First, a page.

Caramel Colors can serve as a major cost-saving alternative in powdered drink mixes. From flavored coffee/cappuccino mixes to hot chocolate mixes, Sethness Class IV powdered Caramel Colors can act as an extender and provide the rich, robust brown color these applications require. Sethness liquid Class III Caramel Colors have some of the flavor characteristics of coffee and are an excellent choice in spray-dried applications. Sethness Caramel Colors are also used in flavored powdered coffee creamers. Typically Class I and III are suggested in dairy applications. Caution should be taken when blending Caramel Colors with flavor or milk in a coffee drinks, as ionic properties may cause haze or even settlement.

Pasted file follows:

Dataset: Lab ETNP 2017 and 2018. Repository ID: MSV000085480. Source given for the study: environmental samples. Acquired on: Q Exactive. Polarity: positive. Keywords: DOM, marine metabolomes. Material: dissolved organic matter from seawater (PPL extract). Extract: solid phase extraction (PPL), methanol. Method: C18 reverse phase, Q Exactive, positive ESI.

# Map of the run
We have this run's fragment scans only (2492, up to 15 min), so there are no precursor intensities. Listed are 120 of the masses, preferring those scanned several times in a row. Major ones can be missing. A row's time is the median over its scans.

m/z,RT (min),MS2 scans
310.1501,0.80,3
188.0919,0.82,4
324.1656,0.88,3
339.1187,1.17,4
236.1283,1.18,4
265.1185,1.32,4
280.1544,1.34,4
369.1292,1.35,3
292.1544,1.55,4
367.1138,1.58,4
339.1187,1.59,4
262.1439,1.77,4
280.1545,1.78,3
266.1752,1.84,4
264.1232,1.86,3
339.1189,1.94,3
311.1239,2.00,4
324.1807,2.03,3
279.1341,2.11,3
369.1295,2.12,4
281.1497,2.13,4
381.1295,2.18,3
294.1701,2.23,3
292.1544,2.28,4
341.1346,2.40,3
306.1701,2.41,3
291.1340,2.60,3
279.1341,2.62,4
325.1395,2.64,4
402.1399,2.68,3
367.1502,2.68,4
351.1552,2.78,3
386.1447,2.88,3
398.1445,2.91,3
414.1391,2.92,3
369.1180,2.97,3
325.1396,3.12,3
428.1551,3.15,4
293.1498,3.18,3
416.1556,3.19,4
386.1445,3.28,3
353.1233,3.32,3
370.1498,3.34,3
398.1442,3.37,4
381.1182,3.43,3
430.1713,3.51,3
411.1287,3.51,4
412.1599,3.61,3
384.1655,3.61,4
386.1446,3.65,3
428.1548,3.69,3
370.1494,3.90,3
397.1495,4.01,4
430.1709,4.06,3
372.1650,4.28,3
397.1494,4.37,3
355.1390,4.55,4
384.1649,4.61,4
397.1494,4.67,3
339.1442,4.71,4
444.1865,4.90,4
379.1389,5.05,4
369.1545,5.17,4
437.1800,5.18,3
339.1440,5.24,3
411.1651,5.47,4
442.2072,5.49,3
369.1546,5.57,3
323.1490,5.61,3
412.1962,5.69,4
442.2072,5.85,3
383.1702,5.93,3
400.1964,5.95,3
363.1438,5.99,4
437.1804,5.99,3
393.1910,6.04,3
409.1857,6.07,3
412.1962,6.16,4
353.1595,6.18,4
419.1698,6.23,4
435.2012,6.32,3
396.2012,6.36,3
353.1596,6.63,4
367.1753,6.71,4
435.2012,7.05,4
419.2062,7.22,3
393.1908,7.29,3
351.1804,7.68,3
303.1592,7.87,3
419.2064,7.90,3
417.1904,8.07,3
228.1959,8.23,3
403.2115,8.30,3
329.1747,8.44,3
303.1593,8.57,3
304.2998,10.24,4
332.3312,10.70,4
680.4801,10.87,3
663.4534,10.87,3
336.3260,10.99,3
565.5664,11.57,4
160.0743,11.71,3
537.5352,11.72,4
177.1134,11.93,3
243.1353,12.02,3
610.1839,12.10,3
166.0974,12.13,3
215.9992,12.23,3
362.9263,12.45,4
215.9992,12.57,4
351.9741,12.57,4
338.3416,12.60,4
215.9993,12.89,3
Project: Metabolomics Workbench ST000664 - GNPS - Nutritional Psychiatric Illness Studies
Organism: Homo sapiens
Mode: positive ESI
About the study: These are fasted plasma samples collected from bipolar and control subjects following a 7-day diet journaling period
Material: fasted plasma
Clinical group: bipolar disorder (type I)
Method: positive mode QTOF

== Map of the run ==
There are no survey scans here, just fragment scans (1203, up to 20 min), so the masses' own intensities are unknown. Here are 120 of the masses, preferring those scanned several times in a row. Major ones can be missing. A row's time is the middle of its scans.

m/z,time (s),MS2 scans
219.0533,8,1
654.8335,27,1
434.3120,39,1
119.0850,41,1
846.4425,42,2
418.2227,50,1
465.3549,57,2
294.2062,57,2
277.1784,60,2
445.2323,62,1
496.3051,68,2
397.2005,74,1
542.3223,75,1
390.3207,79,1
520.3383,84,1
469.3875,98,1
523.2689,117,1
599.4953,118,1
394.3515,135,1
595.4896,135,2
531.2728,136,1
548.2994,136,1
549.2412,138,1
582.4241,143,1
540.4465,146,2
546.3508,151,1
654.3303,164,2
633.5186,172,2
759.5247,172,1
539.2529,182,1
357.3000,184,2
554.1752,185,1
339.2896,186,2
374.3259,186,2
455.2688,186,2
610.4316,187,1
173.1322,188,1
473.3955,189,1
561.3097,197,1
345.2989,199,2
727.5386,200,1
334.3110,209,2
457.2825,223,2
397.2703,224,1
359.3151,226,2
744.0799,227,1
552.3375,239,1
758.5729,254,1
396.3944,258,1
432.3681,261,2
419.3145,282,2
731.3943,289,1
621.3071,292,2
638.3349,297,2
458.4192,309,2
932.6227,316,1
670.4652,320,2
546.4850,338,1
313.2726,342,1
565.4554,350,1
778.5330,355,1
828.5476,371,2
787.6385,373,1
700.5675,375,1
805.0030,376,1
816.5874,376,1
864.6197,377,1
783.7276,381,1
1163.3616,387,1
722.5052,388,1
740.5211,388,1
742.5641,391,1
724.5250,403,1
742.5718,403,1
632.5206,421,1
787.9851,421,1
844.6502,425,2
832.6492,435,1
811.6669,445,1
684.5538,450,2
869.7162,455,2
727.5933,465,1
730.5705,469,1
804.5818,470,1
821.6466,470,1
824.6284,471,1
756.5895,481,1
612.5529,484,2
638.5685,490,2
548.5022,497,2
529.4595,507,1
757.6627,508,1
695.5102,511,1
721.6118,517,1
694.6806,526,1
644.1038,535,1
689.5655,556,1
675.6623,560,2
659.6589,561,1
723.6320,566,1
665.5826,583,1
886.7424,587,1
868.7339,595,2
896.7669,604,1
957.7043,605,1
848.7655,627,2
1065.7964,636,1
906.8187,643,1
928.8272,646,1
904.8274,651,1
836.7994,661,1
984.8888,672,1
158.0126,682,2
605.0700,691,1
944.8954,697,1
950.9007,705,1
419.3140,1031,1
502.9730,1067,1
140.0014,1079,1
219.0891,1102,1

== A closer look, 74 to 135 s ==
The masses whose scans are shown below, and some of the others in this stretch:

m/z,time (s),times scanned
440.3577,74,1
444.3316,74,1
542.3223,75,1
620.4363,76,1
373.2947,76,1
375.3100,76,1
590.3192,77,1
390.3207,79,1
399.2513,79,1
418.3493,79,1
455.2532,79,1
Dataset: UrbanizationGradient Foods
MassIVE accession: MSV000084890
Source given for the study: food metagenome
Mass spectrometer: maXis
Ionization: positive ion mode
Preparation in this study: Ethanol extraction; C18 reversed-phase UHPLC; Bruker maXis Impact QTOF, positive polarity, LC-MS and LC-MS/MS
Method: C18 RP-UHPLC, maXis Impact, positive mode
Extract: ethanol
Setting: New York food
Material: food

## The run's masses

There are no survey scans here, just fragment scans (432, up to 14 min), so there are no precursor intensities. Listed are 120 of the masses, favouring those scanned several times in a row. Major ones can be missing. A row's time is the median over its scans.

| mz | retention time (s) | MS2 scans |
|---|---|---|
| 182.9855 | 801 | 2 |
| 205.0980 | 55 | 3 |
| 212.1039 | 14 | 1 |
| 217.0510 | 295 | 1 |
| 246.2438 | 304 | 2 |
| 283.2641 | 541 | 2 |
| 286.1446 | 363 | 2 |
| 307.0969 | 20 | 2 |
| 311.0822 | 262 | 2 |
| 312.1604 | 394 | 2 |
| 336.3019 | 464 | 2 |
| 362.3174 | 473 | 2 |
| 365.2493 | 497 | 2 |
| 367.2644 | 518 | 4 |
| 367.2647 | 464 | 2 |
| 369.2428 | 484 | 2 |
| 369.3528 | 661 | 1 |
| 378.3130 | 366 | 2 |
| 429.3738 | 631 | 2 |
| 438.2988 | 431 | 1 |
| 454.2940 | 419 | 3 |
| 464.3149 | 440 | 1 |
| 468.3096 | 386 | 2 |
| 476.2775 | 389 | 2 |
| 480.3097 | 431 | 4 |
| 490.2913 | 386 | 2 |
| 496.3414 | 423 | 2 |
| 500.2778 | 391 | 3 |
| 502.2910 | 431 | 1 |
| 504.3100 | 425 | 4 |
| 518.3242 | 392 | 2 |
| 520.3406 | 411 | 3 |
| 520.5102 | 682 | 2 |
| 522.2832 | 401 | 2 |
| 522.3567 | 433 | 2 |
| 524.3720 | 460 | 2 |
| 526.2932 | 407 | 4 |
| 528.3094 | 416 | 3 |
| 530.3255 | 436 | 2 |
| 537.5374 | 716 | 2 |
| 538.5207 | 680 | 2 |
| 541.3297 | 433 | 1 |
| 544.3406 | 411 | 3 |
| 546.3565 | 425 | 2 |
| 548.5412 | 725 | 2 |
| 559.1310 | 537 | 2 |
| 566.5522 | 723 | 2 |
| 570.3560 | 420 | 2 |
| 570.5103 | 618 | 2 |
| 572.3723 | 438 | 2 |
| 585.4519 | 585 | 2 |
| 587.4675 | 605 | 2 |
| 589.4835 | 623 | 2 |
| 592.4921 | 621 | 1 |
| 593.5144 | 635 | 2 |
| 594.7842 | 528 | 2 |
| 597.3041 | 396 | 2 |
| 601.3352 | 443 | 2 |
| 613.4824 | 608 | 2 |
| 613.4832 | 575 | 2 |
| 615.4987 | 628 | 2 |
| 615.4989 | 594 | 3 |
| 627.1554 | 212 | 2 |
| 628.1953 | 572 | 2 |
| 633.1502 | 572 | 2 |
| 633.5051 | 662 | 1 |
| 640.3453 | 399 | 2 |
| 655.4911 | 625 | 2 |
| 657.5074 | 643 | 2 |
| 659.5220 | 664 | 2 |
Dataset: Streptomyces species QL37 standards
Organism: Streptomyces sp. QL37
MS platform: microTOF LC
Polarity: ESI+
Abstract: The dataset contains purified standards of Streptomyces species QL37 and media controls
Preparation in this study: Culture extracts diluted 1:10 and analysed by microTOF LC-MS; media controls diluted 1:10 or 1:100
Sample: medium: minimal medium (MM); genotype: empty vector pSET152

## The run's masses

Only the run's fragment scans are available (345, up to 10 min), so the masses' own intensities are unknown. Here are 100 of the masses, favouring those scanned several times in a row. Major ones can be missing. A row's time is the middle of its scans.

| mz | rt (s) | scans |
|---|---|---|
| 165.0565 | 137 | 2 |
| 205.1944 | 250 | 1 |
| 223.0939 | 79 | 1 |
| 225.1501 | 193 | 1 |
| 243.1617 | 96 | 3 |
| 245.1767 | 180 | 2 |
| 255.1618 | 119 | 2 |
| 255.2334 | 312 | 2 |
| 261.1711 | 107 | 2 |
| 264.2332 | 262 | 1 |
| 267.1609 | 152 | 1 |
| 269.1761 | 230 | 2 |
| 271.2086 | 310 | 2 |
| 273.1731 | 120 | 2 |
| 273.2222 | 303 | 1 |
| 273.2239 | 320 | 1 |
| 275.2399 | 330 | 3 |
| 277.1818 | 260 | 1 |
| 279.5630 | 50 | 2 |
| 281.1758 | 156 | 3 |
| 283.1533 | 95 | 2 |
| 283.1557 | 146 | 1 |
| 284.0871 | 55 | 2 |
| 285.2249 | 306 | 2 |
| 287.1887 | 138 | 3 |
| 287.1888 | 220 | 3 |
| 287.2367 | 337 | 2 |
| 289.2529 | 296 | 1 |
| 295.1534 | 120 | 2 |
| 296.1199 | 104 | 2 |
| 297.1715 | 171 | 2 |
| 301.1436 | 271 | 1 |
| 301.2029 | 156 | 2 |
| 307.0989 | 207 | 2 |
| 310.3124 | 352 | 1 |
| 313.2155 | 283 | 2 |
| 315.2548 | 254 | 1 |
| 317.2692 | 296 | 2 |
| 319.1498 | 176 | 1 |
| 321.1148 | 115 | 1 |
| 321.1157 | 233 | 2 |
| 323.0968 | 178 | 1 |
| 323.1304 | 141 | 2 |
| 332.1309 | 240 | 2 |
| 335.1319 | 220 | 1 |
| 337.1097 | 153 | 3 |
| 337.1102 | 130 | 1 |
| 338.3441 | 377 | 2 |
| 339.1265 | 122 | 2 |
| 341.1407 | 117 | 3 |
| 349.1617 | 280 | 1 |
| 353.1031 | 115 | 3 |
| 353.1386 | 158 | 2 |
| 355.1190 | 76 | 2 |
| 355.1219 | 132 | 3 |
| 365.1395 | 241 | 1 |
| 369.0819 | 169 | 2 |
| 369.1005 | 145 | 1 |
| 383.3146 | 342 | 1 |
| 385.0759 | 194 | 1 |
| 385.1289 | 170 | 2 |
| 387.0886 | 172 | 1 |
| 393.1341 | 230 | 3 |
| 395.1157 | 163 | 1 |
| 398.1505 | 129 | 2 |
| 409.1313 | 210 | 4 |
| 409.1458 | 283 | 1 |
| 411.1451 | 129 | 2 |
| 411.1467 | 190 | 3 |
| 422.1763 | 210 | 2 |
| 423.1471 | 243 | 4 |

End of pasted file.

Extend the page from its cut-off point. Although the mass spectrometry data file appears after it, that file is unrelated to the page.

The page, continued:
Hue and alcohol solubility play a primary role in choosing the correct Sethness Caramel Color for spirits and liqueurs. Red-toned Caramel Colors are often used in rums, while yellow-toned Caramel Colors are utilized in whiskeys, brandies and tequilas. Because of their strong, dark color, Class IV Caramel Colors are often used in flavored tequilas. Sethness Caramelized Sugar Syrups provide the benefit of contributing a sweet flavor profile and color to spirits and liqueurs. Sethness Class I and Class II Caramel Colors provide excellent alcohol solubility up to 80% alcohol (160 proof).
Clarity and taste are critical components in finished beers. They can appear unclear for many reasons, such as improper filtration, incomplete fermentation, or incompatibility of ingredients. A typical beer contains 91% water, 4.6% carbohydrate in the form of maltose and dextrose, 0.5% protein, 0.2% mineral salts, 3.6% alcohol by weight and the balance comprised of trace vitamins and flavor compounds.